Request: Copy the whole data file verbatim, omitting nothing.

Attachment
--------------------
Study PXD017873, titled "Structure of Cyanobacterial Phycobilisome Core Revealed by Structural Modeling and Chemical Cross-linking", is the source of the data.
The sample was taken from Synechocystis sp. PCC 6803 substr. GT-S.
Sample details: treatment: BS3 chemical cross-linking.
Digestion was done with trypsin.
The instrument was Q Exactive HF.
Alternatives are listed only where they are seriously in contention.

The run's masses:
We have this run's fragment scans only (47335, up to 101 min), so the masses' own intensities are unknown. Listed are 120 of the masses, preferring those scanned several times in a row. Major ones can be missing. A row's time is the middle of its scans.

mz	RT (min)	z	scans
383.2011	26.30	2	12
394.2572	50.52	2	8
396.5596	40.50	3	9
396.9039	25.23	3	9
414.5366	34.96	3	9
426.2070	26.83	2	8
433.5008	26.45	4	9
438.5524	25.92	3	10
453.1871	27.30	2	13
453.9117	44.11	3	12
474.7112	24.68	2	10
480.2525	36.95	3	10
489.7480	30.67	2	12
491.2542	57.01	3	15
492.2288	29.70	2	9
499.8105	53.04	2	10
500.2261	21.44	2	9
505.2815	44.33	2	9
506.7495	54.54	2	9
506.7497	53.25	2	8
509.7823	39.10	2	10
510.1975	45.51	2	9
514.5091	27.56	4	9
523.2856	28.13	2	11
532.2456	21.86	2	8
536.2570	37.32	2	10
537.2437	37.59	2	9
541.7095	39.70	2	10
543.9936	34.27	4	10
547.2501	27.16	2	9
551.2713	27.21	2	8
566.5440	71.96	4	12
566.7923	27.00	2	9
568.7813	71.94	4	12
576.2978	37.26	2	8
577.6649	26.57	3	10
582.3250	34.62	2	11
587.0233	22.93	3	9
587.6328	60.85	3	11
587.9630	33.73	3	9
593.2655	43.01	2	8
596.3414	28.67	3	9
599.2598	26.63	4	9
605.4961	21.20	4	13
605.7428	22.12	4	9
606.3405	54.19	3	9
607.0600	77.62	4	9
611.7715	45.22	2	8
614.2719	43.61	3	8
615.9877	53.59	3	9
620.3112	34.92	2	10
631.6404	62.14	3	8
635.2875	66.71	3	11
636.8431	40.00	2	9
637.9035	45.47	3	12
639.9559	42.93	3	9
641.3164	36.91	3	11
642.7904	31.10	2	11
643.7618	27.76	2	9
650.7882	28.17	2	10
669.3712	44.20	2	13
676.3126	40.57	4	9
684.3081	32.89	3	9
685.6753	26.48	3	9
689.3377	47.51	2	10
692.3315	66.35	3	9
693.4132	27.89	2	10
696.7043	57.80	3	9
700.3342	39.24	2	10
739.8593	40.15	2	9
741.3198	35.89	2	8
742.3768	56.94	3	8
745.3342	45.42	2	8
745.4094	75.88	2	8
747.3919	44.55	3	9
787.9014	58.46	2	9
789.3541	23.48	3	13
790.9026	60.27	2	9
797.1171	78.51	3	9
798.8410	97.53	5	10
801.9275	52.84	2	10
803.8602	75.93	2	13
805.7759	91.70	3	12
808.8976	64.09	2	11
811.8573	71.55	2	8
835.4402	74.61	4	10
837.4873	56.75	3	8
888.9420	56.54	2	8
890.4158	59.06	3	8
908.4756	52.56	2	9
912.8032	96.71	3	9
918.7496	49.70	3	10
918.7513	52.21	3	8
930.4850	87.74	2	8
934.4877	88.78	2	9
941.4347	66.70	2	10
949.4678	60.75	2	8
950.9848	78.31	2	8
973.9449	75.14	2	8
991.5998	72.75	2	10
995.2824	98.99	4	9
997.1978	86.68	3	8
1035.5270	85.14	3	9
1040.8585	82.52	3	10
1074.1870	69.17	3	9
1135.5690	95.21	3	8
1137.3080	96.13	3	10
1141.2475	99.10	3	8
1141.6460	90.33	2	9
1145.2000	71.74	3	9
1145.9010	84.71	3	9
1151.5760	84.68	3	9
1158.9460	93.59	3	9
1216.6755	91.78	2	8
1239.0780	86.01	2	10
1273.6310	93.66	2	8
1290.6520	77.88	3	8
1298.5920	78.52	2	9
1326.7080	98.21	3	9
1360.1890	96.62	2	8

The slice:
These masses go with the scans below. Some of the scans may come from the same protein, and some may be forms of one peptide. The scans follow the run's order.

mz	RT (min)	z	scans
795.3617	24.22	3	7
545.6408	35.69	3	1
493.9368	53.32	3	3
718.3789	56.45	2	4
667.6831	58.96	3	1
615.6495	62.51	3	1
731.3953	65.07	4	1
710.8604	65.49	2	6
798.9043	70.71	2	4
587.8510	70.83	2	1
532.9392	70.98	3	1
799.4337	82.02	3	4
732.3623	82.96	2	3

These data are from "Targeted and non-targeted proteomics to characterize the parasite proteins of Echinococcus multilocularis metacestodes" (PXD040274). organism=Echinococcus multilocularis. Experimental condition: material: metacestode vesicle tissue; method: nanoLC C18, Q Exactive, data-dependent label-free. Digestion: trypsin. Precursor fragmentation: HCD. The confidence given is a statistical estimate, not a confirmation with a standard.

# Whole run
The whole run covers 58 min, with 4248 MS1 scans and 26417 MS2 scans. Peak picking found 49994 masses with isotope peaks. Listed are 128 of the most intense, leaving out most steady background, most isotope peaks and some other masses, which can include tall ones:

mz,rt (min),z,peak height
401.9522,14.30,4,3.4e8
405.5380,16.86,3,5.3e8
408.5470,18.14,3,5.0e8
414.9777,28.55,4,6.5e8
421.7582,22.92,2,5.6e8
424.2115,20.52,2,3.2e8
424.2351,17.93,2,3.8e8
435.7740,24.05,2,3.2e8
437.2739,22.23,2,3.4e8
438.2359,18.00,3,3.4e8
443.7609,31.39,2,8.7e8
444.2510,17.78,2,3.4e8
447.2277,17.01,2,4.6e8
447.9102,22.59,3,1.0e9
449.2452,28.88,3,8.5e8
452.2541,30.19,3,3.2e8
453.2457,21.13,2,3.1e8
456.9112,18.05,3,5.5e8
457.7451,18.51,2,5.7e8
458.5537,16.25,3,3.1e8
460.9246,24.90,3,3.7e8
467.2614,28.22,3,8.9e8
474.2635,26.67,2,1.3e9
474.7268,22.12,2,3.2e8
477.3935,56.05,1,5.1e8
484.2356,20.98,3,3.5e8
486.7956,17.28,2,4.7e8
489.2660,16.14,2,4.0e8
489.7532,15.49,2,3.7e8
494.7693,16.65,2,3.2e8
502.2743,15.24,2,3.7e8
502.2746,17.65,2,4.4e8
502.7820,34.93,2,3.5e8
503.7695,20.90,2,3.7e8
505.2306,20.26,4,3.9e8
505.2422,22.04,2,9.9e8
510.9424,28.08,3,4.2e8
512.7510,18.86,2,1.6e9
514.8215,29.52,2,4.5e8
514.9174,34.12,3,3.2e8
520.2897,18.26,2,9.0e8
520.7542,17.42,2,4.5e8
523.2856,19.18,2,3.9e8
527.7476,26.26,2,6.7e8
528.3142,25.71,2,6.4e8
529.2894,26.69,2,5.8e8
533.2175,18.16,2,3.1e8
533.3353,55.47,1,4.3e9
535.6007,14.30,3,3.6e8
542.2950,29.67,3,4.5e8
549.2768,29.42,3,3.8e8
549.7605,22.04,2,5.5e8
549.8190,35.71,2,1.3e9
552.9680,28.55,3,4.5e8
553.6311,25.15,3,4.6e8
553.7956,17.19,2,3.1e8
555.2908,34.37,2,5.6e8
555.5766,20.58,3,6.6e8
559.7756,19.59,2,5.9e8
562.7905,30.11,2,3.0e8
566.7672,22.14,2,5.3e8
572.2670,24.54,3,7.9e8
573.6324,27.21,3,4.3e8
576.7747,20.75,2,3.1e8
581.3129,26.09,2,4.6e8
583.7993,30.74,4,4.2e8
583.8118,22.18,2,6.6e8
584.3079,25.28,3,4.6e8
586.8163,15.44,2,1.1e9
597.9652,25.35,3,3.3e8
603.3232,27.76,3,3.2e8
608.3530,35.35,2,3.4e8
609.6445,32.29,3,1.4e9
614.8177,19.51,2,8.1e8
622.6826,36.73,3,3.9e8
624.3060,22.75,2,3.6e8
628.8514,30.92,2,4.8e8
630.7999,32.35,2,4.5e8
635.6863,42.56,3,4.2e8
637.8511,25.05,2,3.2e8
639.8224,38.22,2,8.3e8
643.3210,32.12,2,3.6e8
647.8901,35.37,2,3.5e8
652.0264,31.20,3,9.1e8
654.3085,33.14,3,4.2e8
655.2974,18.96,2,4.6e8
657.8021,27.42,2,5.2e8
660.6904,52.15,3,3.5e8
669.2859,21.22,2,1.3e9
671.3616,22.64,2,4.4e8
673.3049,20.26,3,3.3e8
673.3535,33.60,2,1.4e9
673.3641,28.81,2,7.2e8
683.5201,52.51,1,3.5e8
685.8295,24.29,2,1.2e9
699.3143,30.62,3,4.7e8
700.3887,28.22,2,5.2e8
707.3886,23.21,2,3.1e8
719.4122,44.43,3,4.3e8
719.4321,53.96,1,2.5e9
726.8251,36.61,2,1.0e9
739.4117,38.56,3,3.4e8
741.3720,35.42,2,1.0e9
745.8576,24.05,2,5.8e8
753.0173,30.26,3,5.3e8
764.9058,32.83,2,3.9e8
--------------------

Study PXD017873, titled "Structure of Cyanobacterial Phycobilisome Core Revealed by Structural Modeling and Chemical Cross-linking", is the source of the data.
The sample was taken from Synechocystis sp. PCC 6803 substr. GT-S.
Sample details: treatment: BS3 chemical cross-linking.
Digestion was done with trypsin.
The instrument was Q Exactive HF.
Alternatives are listed only where they are seriously in contention.

The run's masses:
We have this run's fragment scans only (47335, up to 101 min), so the masses' own intensities are unknown. Listed are 120 of the masses, preferring those scanned several times in a row. Major ones can be missing. A row's time is the middle of its scans.

mz	RT (min)	z	scans
383.2011	26.30	2	12
394.2572	50.52	2	8
396.5596	40.50	3	9
396.9039	25.23	3	9
414.5366	34.96	3	9
426.2070	26.83	2	8
433.5008	26.45	4	9
438.5524	25.92	3	10
453.1871	27.30	2	13
453.9117	44.11	3	12
474.7112	24.68	2	10
480.2525	36.95	3	10
489.7480	30.67	2	12
491.2542	57.01	3	15
492.2288	29.70	2	9
499.8105	53.04	2	10
500.2261	21.44	2	9
505.2815	44.33	2	9
506.7495	54.54	2	9
506.7497	53.25	2	8
509.7823	39.10	2	10
510.1975	45.51	2	9
514.5091	27.56	4	9
523.2856	28.13	2	11
532.2456	21.86	2	8
536.2570	37.32	2	10
537.2437	37.59	2	9
541.7095	39.70	2	10
543.9936	34.27	4	10
547.2501	27.16	2	9
551.2713	27.21	2	8
566.5440	71.96	4	12
566.7923	27.00	2	9
568.7813	71.94	4	12
576.2978	37.26	2	8
577.6649	26.57	3	10
582.3250	34.62	2	11
587.0233	22.93	3	9
587.6328	60.85	3	11
587.9630	33.73	3	9
593.2655	43.01	2	8
596.3414	28.67	3	9
599.2598	26.63	4	9
605.4961	21.20	4	13
605.7428	22.12	4	9
606.3405	54.19	3	9
607.0600	77.62	4	9
611.7715	45.22	2	8
614.2719	43.61	3	8
615.9877	53.59	3	9
620.3112	34.92	2	10
631.6404	62.14	3	8
635.2875	66.71	3	11
636.8431	40.00	2	9
637.9035	45.47	3	12
639.9559	42.93	3	9
641.3164	36.91	3	11
642.7904	31.10	2	11
643.7618	27.76	2	9
650.7882	28.17	2	10
669.3712	44.20	2	13
676.3126	40.57	4	9
684.3081	32.89	3	9
685.6753	26.48	3	9
689.3377	47.51	2	10
692.3315	66.35	3	9
693.4132	27.89	2	10
696.7043	57.80	3	9
700.3342	39.24	2	10
739.8593	40.15	2	9
741.3198	35.89	2	8
742.3768	56.94	3	8
745.3342	45.42	2	8
745.4094	75.88	2	8
747.3919	44.55	3	9
787.9014	58.46	2	9
789.3541	23.48	3	13
790.9026	60.27	2	9
797.1171	78.51	3	9
798.8410	97.53	5	10
801.9275	52.84	2	10
803.8602	75.93	2	13
805.7759	91.70	3	12
808.8976	64.09	2	11
811.8573	71.55	2	8
835.4402	74.61	4	10
837.4873	56.75	3	8
888.9420	56.54	2	8
890.4158	59.06	3	8
908.4756	52.56	2	9
912.8032	96.71	3	9
918.7496	49.70	3	10
918.7513	52.21	3	8
930.4850	87.74	2	8
934.4877	88.78	2	9
941.4347	66.70	2	10
949.4678	60.75	2	8
950.9848	78.31	2	8
973.9449	75.14	2	8
991.5998	72.75	2	10
995.2824	98.99	4	9
997.1978	86.68	3	8
1035.5270	85.14	3	9
1040.8585	82.52	3	10
1074.1870	69.17	3	9
1135.5690	95.21	3	8
1137.3080	96.13	3	10
1141.2475	99.10	3	8
1141.6460	90.33	2	9
1145.2000	71.74	3	9
1145.9010	84.71	3	9
1151.5760	84.68	3	9
1158.9460	93.59	3	9
1216.6755	91.78	2	8
1239.0780	86.01	2	10
1273.6310	93.66	2	8
1290.6520	77.88	3	8
1298.5920	78.52	2	9
1326.7080	98.21	3	9
1360.1890	96.62	2	8

The slice:
These masses go with the scans below. Some of the scans may come from the same protein, and some may be forms of one peptide. The scans follow the run's order.

mz	RT (min)	z	scans
795.3617	24.22	3	7
545.6408	35.69	3	1
493.9368	53.32	3	3
718.3789	56.45	2	4
667.6831	58.96	3	1
615.6495	62.51	3	1
731.3953	65.07	4	1
710.8604	65.49	2	6
798.9043	70.71	2	4
587.8510	70.83	2	1
532.9392	70.98	3	1
799.4337	82.02	3	4
732.3623	82.96	2	3

These data are from "Targeted and non-targeted proteomics to characterize the parasite proteins of Echinococcus multilocularis metacestodes" (PXD040274). organism=Echinococcus multilocularis. Experimental condition: material: metacestode vesicle tissue; method: nanoLC C18, Q Exactive, data-dependent label-free. Digestion: trypsin. Precursor fragmentation: HCD. The confidence given is a statistical estimate, not a confirmation with a standard.

# Whole run
The whole run covers 58 min, with 4248 MS1 scans and 26417 MS2 scans. Peak picking found 49994 masses with isotope peaks. Listed are 128 of the most intense, leaving out most steady background, most isotope peaks and some other masses, which can include tall ones:

mz,rt (min),z,peak height
401.9522,14.30,4,3.4e8
405.5380,16.86,3,5.3e8
408.5470,18.14,3,5.0e8
414.9777,28.55,4,6.5e8
421.7582,22.92,2,5.6e8
424.2115,20.52,2,3.2e8
424.2351,17.93,2,3.8e8
435.7740,24.05,2,3.2e8
437.2739,22.23,2,3.4e8
438.2359,18.00,3,3.4e8
443.7609,31.39,2,8.7e8
444.2510,17.78,2,3.4e8
447.2277,17.01,2,4.6e8
447.9102,22.59,3,1.0e9
449.2452,28.88,3,8.5e8
452.2541,30.19,3,3.2e8
453.2457,21.13,2,3.1e8
456.9112,18.05,3,5.5e8
457.7451,18.51,2,5.7e8
458.5537,16.25,3,3.1e8
460.9246,24.90,3,3.7e8
467.2614,28.22,3,8.9e8
474.2635,26.67,2,1.3e9
474.7268,22.12,2,3.2e8
477.3935,56.05,1,5.1e8
484.2356,20.98,3,3.5e8
486.7956,17.28,2,4.7e8
489.2660,16.14,2,4.0e8
489.7532,15.49,2,3.7e8
494.7693,16.65,2,3.2e8
502.2743,15.24,2,3.7e8
502.2746,17.65,2,4.4e8
502.7820,34.93,2,3.5e8
503.7695,20.90,2,3.7e8
505.2306,20.26,4,3.9e8
505.2422,22.04,2,9.9e8
510.9424,28.08,3,4.2e8
512.7510,18.86,2,1.6e9
514.8215,29.52,2,4.5e8
514.9174,34.12,3,3.2e8
520.2897,18.26,2,9.0e8
520.7542,17.42,2,4.5e8
523.2856,19.18,2,3.9e8
527.7476,26.26,2,6.7e8
528.3142,25.71,2,6.4e8
529.2894,26.69,2,5.8e8
533.2175,18.16,2,3.1e8
533.3353,55.47,1,4.3e9
535.6007,14.30,3,3.6e8
542.2950,29.67,3,4.5e8
549.2768,29.42,3,3.8e8
549.7605,22.04,2,5.5e8
549.8190,35.71,2,1.3e9
552.9680,28.55,3,4.5e8
553.6311,25.15,3,4.6e8
553.7956,17.19,2,3.1e8
555.2908,34.37,2,5.6e8
555.5766,20.58,3,6.6e8
559.7756,19.59,2,5.9e8
562.7905,30.11,2,3.0e8
566.7672,22.14,2,5.3e8
572.2670,24.54,3,7.9e8
573.6324,27.21,3,4.3e8
576.7747,20.75,2,3.1e8
581.3129,26.09,2,4.6e8
583.7993,30.74,4,4.2e8
583.8118,22.18,2,6.6e8
584.3079,25.28,3,4.6e8
586.8163,15.44,2,1.1e9
597.9652,25.35,3,3.3e8
603.3232,27.76,3,3.2e8
608.3530,35.35,2,3.4e8
609.6445,32.29,3,1.4e9
614.8177,19.51,2,8.1e8
622.6826,36.73,3,3.9e8
624.3060,22.75,2,3.6e8
628.8514,30.92,2,4.8e8
630.7999,32.35,2,4.5e8
635.6863,42.56,3,4.2e8
637.8511,25.05,2,3.2e8
639.8224,38.22,2,8.3e8
643.3210,32.12,2,3.6e8
647.8901,35.37,2,3.5e8
652.0264,31.20,3,9.1e8
654.3085,33.14,3,4.2e8
655.2974,18.96,2,4.6e8
657.8021,27.42,2,5.2e8
660.6904,52.15,3,3.5e8
669.2859,21.22,2,1.3e9
671.3616,22.64,2,4.4e8
673.3049,20.26,3,3.3e8
673.3535,33.60,2,1.4e9
673.3641,28.81,2,7.2e8
683.5201,52.51,1,3.5e8
685.8295,24.29,2,1.2e9
699.3143,30.62,3,4.7e8
700.3887,28.22,2,5.2e8
707.3886,23.21,2,3.1e8
719.4122,44.43,3,4.3e8
719.4321,53.96,1,2.5e9
726.8251,36.61,2,1.0e9
739.4117,38.56,3,3.4e8
741.3720,35.42,2,1.0e9
745.8576,24.05,2,5.8e8
753.0173,30.26,3,5.3e8
764.9058,32.83,2,3.9e8